14 for any internal revenue tax or ... collecting any such liability....” 26 U.S.C. § 7602(a); see

15 also Crystal v. United States, 172 F.3d 1141, 1143 (9th Cir. 1999) (quoting 26 U.S.C. § 7602(a)).

16 To obtain a court order enforcing a summons, the IRS must first establish “good faith” by

17 showing that the summons: (1) is issued for a legitimate purpose; (2) seeks information relevant to

18 that purpose; (3) seeks information that is not already in the IRS’s possession; and (4) satisfies all

19 of the administrative steps set forth in the Internal Revenue Code. United States v. Powell, 379

20 U.S. 48, 57-58 (1964). “‘The government’s burden is a slight one, and may be satisfied by a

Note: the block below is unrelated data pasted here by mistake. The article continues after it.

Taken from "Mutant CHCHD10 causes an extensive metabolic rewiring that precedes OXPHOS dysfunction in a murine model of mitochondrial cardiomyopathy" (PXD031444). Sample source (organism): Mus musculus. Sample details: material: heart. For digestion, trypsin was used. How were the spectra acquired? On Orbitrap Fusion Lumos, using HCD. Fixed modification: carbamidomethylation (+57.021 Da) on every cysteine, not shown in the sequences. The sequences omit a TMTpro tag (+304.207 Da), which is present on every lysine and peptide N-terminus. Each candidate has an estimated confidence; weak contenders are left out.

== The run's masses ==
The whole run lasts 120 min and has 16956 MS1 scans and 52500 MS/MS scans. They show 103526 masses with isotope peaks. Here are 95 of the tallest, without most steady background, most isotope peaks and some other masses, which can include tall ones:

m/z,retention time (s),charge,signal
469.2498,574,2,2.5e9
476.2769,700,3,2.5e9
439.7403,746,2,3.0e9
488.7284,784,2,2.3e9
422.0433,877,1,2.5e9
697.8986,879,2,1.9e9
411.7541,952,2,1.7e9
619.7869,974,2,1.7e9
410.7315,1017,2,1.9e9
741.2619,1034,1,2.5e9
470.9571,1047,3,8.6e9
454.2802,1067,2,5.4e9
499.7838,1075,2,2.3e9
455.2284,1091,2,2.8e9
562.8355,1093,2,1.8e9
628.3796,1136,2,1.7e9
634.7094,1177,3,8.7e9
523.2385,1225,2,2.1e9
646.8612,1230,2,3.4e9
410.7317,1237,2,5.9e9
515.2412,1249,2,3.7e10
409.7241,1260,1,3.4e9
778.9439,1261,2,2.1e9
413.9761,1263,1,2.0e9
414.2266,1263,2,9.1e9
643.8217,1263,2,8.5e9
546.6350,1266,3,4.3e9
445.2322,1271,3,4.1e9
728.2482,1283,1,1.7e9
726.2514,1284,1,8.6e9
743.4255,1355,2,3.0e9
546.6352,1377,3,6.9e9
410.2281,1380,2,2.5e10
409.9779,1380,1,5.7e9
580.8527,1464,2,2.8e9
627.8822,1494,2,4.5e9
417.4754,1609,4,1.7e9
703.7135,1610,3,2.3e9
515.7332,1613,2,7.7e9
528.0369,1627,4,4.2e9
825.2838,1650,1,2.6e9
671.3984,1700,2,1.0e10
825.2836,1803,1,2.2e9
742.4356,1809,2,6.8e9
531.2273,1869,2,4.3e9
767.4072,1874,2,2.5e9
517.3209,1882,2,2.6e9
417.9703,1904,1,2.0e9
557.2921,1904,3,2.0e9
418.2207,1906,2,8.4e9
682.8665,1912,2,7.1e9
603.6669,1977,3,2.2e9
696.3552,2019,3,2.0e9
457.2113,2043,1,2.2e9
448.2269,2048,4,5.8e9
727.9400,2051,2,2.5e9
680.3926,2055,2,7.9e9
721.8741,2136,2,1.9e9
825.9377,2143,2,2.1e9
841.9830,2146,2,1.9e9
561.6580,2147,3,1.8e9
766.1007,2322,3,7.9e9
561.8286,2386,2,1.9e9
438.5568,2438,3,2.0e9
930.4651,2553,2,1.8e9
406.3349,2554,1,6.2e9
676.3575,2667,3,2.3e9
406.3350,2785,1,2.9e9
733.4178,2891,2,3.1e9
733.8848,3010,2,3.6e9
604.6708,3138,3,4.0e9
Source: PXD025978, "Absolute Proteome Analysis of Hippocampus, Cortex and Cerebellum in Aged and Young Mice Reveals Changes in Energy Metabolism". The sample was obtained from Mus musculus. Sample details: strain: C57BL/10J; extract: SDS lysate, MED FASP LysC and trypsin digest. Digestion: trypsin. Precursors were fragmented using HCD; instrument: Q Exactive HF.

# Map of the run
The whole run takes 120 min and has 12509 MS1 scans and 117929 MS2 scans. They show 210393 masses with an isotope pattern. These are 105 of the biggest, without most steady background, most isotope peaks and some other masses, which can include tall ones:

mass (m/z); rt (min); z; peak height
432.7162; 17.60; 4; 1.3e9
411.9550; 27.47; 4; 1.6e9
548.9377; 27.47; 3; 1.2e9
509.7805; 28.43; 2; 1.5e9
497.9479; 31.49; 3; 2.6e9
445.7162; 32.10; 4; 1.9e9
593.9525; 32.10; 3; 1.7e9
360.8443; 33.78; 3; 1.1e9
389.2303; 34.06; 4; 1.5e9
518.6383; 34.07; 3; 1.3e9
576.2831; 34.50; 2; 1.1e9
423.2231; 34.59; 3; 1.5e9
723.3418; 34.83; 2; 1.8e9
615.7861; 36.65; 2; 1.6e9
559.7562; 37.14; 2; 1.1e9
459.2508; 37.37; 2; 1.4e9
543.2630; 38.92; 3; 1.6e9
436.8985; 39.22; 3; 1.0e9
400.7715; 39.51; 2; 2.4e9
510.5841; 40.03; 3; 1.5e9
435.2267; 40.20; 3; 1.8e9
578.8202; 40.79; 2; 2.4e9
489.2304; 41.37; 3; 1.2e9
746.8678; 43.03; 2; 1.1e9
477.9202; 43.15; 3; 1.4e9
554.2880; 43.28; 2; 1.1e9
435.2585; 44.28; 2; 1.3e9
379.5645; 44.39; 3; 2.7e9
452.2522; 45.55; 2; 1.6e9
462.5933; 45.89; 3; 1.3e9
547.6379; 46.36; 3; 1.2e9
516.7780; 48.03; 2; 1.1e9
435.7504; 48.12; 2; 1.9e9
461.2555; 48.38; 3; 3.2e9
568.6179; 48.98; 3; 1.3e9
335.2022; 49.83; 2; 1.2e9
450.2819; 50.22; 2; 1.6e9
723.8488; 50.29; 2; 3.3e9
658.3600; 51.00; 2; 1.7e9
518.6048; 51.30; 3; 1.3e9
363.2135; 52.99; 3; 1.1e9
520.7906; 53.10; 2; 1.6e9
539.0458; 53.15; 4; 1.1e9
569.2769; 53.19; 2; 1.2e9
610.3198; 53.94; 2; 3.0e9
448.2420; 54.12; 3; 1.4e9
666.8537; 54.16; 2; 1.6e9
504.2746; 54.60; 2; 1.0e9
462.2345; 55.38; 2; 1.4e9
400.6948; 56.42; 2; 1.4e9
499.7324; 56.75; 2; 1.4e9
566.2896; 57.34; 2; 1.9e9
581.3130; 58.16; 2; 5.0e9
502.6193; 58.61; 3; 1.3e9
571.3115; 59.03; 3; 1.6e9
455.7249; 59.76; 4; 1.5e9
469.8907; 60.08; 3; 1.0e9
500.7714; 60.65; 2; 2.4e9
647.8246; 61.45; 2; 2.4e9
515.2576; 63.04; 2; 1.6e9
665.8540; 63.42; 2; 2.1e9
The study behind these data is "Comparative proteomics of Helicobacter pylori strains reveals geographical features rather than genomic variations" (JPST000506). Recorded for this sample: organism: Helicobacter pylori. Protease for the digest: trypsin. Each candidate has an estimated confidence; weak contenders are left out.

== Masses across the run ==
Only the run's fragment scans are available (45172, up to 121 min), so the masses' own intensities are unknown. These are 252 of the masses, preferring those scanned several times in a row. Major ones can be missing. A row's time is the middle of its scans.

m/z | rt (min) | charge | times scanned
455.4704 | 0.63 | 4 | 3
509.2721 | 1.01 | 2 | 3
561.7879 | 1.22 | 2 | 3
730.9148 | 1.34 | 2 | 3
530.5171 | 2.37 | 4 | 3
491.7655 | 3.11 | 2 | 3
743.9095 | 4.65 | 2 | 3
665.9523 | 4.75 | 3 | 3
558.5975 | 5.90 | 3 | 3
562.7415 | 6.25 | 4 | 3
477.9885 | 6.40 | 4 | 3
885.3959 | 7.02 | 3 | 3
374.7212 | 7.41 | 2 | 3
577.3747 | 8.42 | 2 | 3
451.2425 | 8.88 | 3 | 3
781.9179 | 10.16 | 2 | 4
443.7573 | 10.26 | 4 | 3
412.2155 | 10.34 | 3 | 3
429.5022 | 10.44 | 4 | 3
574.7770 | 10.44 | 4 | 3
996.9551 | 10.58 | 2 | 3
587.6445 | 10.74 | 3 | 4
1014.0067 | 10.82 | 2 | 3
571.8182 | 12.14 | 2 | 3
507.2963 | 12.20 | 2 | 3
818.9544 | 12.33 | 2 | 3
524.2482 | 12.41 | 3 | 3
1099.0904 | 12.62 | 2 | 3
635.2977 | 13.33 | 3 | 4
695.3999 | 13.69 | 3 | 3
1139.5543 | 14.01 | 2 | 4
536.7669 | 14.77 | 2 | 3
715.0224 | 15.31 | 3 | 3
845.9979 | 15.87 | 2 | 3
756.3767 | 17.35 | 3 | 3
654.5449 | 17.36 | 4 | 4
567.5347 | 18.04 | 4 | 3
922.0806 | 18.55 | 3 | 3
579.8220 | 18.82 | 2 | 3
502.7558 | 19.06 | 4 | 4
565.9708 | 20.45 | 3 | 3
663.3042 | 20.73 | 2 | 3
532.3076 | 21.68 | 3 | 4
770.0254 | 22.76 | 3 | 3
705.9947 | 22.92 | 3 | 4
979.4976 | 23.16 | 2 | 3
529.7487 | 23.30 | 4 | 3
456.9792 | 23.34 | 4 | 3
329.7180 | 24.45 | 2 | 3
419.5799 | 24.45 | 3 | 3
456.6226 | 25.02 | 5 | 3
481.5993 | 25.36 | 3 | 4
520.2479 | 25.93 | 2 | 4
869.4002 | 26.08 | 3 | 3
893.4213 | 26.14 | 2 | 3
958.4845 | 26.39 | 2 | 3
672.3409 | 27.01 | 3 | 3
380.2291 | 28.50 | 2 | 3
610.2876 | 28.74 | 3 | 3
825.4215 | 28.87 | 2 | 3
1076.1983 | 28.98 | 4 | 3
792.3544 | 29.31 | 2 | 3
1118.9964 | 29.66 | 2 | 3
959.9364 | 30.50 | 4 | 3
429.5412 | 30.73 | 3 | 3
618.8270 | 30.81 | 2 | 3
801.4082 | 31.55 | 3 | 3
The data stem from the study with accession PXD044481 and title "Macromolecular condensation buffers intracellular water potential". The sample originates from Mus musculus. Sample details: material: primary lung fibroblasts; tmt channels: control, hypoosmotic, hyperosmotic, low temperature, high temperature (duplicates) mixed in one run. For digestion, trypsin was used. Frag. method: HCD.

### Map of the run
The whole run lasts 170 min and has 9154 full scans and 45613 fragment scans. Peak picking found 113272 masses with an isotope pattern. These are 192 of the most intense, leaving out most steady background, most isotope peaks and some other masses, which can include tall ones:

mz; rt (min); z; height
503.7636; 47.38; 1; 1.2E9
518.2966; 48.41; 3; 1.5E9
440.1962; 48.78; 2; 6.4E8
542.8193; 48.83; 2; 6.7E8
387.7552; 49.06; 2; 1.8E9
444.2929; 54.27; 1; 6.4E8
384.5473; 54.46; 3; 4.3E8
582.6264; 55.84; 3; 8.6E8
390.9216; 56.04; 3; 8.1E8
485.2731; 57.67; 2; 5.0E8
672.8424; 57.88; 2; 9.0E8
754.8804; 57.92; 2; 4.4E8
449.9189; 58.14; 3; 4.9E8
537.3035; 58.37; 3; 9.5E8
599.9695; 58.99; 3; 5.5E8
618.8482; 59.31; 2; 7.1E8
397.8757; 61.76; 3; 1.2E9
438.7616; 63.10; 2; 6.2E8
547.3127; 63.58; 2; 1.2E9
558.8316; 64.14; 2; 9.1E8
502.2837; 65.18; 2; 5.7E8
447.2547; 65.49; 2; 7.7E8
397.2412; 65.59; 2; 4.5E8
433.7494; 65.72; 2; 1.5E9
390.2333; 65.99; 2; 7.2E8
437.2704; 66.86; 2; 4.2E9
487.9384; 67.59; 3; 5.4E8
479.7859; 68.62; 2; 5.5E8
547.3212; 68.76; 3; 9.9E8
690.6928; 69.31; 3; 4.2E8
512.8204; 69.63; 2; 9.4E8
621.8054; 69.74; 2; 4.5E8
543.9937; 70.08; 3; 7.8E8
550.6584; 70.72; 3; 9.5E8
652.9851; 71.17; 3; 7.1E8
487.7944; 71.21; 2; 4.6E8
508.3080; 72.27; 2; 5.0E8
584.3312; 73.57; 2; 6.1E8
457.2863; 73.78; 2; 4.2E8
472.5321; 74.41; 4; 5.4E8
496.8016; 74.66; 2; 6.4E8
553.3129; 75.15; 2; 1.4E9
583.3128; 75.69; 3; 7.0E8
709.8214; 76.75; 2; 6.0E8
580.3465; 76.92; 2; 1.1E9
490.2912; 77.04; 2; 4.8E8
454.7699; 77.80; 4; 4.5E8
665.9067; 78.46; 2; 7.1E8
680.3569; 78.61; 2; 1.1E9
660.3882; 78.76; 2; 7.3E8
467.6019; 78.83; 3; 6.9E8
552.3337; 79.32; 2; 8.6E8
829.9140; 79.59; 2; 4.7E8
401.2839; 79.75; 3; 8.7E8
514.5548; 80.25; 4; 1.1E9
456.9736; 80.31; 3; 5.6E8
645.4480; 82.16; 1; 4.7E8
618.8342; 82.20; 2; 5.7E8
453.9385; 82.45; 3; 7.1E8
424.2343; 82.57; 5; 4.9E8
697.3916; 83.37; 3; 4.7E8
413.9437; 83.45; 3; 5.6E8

21 declaration from the investigating agent that the Powell requirements have been met.’” Crystal,

22 172 F.3d at 1144 (quoting United States v. Dynavac, Inc., 6 F.3d 1407, 1414 (9th Cir. 1993)).

23 The showing need only be minimal “because the statute must be read broadly in order to ensure

24 that the enforcement powers of the IRS are not unduly restricted.” Liberty Fin. Servs. v. United

25 States, 778 F.2d 1390, 1392 (9th Cir. 1985).

26 “Enforcement of a summons is generally a summary proceeding to which a taxpayer has

27 few defenses.” Crystal, 172 F.3d at 1144 (quoting United States v. Derr, 968 F.2d 943, 945 (9th

28 Cir. 1992)). Once the government has met its burden in establishing the Powell elements, if the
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1 respondent chooses to challenge the enforcement, he or she bears a “heavy” burden to show an